Worrying times for the family of Beatrice Bellman, better known as Beattie, Maureen Lipman’s carping character in those old British Telecom advertisements.
Henpecked son Melvyn will now be approaching retirement (and, boy, did he earn it). Meanwhile, grandson Anthony, whom we last heard of when grandma was memorably making light of his woeful exam performance, should now be in the prime of his career after shrugging off the initial disappointment of only attaining passes in pottery (“Anthony, people will always need plates”) and sociology (“he gets an ‘ology’ and he says he’s failed!”).
At least, that’s how the Bellmans’ future would have been envisaged back in the late 1980s, when the family hogged our television ad breaks. The problem is that the retirement plans of both Melvyn and Anthony are now in danger of needing a considerable rethink.
This is the case for employees of a number of major firms across the country – but, fittingly, BT Group is among them. We will find out more about one business’s latest tangle with its pensioners this week, when the telecoms firm gives the City an update. Hanging over the trading numbers, though, is an estimated £14bn pension deficit.
The company has been hatching plans for a while to solve all that, by wriggling out of old promises to staff on a defined benefit pension scheme – which pay out to employees based on (a) years of service and (b) career-average earnings and/or final salary.
These are extremely nice pensions to have – far better than many of us can hope to retire with – but having persuaded people to join businesses on the back of these pledges, companies now argue that they are unaffordable.
This is rather galling for the staff affected, for three main reasons: first, as any A-level business student will tell you, pensions are wages deferred and if employers don’t deliver on the pay packets previously promised to staff, it’s conceptually no different from cutting somebody’s salary.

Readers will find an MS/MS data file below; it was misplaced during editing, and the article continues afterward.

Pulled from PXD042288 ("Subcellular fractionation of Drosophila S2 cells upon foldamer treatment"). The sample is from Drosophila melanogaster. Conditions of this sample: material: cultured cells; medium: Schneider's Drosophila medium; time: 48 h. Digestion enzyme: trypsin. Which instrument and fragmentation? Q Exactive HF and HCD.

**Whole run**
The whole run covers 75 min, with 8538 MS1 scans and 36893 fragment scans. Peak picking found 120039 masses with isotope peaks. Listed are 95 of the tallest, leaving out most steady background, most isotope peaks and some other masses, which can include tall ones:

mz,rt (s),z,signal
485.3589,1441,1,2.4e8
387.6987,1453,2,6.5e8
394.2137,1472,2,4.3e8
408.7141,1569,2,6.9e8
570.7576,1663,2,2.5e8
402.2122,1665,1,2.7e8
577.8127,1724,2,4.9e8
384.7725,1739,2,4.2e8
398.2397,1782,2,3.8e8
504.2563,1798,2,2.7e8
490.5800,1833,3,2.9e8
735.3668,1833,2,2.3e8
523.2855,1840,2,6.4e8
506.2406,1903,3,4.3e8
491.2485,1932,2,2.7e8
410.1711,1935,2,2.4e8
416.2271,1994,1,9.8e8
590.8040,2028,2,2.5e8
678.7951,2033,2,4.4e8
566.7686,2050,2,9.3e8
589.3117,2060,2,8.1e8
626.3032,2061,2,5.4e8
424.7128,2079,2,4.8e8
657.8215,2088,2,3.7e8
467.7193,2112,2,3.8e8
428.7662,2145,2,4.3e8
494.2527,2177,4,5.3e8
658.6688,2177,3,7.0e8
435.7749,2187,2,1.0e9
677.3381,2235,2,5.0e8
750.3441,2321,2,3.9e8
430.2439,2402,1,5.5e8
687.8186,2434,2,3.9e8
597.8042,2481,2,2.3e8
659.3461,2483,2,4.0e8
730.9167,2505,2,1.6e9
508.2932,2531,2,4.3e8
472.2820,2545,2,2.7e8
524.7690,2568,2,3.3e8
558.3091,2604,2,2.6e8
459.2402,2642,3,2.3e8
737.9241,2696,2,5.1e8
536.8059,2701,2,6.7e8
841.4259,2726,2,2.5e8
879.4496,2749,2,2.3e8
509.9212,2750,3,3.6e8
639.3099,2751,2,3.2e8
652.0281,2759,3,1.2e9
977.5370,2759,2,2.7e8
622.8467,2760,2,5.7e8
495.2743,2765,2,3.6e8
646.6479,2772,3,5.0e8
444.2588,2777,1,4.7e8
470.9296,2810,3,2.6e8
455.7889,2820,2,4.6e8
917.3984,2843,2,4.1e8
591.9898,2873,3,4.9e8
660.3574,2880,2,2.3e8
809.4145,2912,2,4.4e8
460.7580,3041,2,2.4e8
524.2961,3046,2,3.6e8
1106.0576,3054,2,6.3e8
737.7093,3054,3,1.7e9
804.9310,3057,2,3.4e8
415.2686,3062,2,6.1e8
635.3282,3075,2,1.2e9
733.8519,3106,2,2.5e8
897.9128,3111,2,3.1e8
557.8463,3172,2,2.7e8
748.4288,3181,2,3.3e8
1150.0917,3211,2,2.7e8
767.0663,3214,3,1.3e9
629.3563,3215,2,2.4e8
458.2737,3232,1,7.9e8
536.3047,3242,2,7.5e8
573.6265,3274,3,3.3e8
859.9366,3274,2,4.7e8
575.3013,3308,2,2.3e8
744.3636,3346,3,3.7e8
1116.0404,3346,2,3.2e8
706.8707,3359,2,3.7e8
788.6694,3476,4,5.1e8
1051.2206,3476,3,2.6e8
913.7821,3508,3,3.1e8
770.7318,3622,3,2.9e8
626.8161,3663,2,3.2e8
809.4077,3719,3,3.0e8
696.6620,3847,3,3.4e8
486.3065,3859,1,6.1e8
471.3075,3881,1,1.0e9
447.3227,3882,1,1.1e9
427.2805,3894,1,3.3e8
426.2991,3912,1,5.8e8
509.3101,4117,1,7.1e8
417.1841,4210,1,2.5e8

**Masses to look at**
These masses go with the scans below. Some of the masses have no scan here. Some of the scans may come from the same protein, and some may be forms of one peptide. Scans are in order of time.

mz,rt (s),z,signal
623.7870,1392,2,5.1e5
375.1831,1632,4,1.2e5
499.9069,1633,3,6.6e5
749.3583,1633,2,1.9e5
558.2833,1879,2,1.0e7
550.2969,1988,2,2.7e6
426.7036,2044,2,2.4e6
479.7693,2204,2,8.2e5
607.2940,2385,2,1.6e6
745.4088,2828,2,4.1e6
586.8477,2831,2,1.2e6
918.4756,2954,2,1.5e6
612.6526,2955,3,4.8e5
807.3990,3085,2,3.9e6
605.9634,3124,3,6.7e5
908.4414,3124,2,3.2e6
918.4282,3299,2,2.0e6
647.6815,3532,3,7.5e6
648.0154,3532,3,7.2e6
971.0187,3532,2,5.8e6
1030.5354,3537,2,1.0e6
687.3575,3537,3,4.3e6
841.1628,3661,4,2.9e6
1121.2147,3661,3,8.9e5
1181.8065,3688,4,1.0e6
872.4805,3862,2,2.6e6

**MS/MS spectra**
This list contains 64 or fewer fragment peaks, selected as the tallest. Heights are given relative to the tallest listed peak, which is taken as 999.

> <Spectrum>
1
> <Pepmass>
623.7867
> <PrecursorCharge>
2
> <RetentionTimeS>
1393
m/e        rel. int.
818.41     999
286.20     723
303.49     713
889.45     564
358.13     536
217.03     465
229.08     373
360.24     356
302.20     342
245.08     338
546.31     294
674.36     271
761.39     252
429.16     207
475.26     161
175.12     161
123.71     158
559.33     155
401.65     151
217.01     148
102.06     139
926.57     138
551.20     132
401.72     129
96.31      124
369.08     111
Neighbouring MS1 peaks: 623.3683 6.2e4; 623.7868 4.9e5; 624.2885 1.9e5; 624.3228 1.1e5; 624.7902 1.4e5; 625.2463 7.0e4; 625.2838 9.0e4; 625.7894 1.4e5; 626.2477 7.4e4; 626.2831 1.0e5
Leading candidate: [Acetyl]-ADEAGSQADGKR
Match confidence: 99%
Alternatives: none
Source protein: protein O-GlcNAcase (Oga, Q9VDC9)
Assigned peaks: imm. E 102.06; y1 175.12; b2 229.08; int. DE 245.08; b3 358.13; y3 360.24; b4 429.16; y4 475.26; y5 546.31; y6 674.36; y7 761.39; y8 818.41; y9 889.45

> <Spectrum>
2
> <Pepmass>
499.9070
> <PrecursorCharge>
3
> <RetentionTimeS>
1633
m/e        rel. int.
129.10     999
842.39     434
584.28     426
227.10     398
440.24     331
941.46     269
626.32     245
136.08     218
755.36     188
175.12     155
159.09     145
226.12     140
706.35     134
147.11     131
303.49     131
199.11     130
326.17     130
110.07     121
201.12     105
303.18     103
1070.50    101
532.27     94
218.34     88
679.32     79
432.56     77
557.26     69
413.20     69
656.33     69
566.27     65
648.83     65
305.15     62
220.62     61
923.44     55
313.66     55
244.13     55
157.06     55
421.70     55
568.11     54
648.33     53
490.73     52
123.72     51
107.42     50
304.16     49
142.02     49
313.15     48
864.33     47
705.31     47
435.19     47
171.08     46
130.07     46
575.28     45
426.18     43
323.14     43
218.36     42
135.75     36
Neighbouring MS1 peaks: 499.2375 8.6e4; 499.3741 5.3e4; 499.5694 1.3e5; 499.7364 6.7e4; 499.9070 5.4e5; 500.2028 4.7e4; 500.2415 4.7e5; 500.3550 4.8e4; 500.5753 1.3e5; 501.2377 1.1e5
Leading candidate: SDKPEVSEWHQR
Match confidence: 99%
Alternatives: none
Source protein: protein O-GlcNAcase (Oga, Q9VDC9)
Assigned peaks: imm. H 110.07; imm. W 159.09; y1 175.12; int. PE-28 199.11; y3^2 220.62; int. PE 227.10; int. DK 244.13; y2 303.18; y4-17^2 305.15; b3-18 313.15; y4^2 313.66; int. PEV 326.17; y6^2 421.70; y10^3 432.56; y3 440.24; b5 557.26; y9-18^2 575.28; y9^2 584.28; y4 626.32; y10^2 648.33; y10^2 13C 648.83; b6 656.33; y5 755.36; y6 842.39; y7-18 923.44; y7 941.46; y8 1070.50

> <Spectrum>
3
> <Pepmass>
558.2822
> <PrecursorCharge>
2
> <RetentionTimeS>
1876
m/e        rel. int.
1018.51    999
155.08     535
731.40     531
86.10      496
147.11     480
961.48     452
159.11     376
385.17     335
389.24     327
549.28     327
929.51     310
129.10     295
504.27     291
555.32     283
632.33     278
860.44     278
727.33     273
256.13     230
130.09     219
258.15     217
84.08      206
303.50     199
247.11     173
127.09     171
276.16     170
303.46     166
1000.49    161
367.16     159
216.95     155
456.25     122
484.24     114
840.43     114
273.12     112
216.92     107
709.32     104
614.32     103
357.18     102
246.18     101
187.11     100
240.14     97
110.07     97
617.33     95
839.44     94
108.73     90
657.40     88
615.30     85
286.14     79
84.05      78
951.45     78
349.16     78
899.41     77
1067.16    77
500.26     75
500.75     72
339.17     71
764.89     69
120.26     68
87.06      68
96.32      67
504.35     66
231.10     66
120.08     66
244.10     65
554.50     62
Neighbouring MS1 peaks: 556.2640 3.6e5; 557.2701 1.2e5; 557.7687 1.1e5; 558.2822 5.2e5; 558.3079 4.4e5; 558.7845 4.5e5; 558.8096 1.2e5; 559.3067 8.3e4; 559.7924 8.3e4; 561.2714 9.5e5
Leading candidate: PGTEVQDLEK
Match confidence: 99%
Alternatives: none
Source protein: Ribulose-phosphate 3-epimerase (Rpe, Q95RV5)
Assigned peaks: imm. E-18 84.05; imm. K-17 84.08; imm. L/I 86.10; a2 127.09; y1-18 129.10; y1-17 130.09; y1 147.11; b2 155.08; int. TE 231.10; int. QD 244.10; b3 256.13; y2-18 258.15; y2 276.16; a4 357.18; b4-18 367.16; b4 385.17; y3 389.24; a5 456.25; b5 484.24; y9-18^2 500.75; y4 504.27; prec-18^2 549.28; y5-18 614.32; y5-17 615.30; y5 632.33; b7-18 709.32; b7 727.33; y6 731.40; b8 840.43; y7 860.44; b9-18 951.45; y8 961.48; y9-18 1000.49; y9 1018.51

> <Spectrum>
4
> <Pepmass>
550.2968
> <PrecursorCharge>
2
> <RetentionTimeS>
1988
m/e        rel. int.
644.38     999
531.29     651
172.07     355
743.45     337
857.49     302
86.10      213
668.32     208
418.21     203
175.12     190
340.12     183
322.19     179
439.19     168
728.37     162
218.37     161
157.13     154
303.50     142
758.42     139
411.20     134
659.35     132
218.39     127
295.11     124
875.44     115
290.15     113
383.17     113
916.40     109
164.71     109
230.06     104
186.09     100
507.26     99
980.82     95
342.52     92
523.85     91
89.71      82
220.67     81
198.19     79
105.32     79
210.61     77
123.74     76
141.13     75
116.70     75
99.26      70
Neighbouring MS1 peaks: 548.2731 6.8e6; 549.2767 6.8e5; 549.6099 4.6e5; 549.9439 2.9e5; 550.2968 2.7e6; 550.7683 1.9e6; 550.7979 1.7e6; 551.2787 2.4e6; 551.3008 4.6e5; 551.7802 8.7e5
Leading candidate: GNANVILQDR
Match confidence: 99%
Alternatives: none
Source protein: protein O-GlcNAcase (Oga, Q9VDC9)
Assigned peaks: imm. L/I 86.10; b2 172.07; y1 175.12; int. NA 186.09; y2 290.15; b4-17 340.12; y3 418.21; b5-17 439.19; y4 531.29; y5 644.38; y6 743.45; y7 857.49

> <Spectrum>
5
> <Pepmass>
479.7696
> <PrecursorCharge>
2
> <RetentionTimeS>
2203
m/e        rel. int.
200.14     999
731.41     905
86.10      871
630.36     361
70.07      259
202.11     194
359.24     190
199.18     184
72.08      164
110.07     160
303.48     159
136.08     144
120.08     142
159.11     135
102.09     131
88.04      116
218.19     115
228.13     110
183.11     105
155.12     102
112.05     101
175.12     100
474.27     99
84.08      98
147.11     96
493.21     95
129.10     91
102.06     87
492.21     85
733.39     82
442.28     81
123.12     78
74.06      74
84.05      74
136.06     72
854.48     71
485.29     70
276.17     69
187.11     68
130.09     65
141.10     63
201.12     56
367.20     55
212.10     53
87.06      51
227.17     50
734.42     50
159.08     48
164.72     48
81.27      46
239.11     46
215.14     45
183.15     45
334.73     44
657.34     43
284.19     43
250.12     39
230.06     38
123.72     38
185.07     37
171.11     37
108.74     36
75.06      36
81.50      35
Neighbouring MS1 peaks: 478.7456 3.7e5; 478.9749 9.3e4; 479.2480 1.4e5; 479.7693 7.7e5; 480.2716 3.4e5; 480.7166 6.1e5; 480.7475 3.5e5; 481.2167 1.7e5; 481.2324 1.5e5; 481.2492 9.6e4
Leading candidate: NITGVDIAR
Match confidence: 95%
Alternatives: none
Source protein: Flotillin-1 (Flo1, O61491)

Second, and specific to BT, during the 1990s the prophets running the pension scheme believed it to be so well-funded that the company stopped making contributions. And third, when an employer tries to renege on promises to pay a certain retirement income, staff might feel slightly less irritated if the executive directors also felt some pain. Strangely, however, they always seem to be on slightly different deals.
Earlier this month, the high court rejected BT’s latest proposal to change its defined benefit pension payouts, after the company tried to link increases to the consumer price index of inflation, rather than the retail price index, which tends to be higher. That effort was focused on employees who joined the scheme between 1 April 1986 and 31 March 2001 – so both Melvyn’s and Anthony’s generations.
Which leaves the telecoms group and a chunk of its staff at an impasse – with pension managers across UK businesses often looking as clueless as Anthony as he turned over his exam papers.
Still, the only ways out of this pickle seem to be for an “ology” to take effect. Either we get better at predicting financial markets (astrology); we all start dropping dead more quickly (cardiology); or we breed like rabbits (gynaecology).
There is also a fourth option, which a number of businesses will inevitably try: they could attempt to talk their staff into accepting that their financial situation is not as bad as it appears. As Beattie might say: that’s called kidology.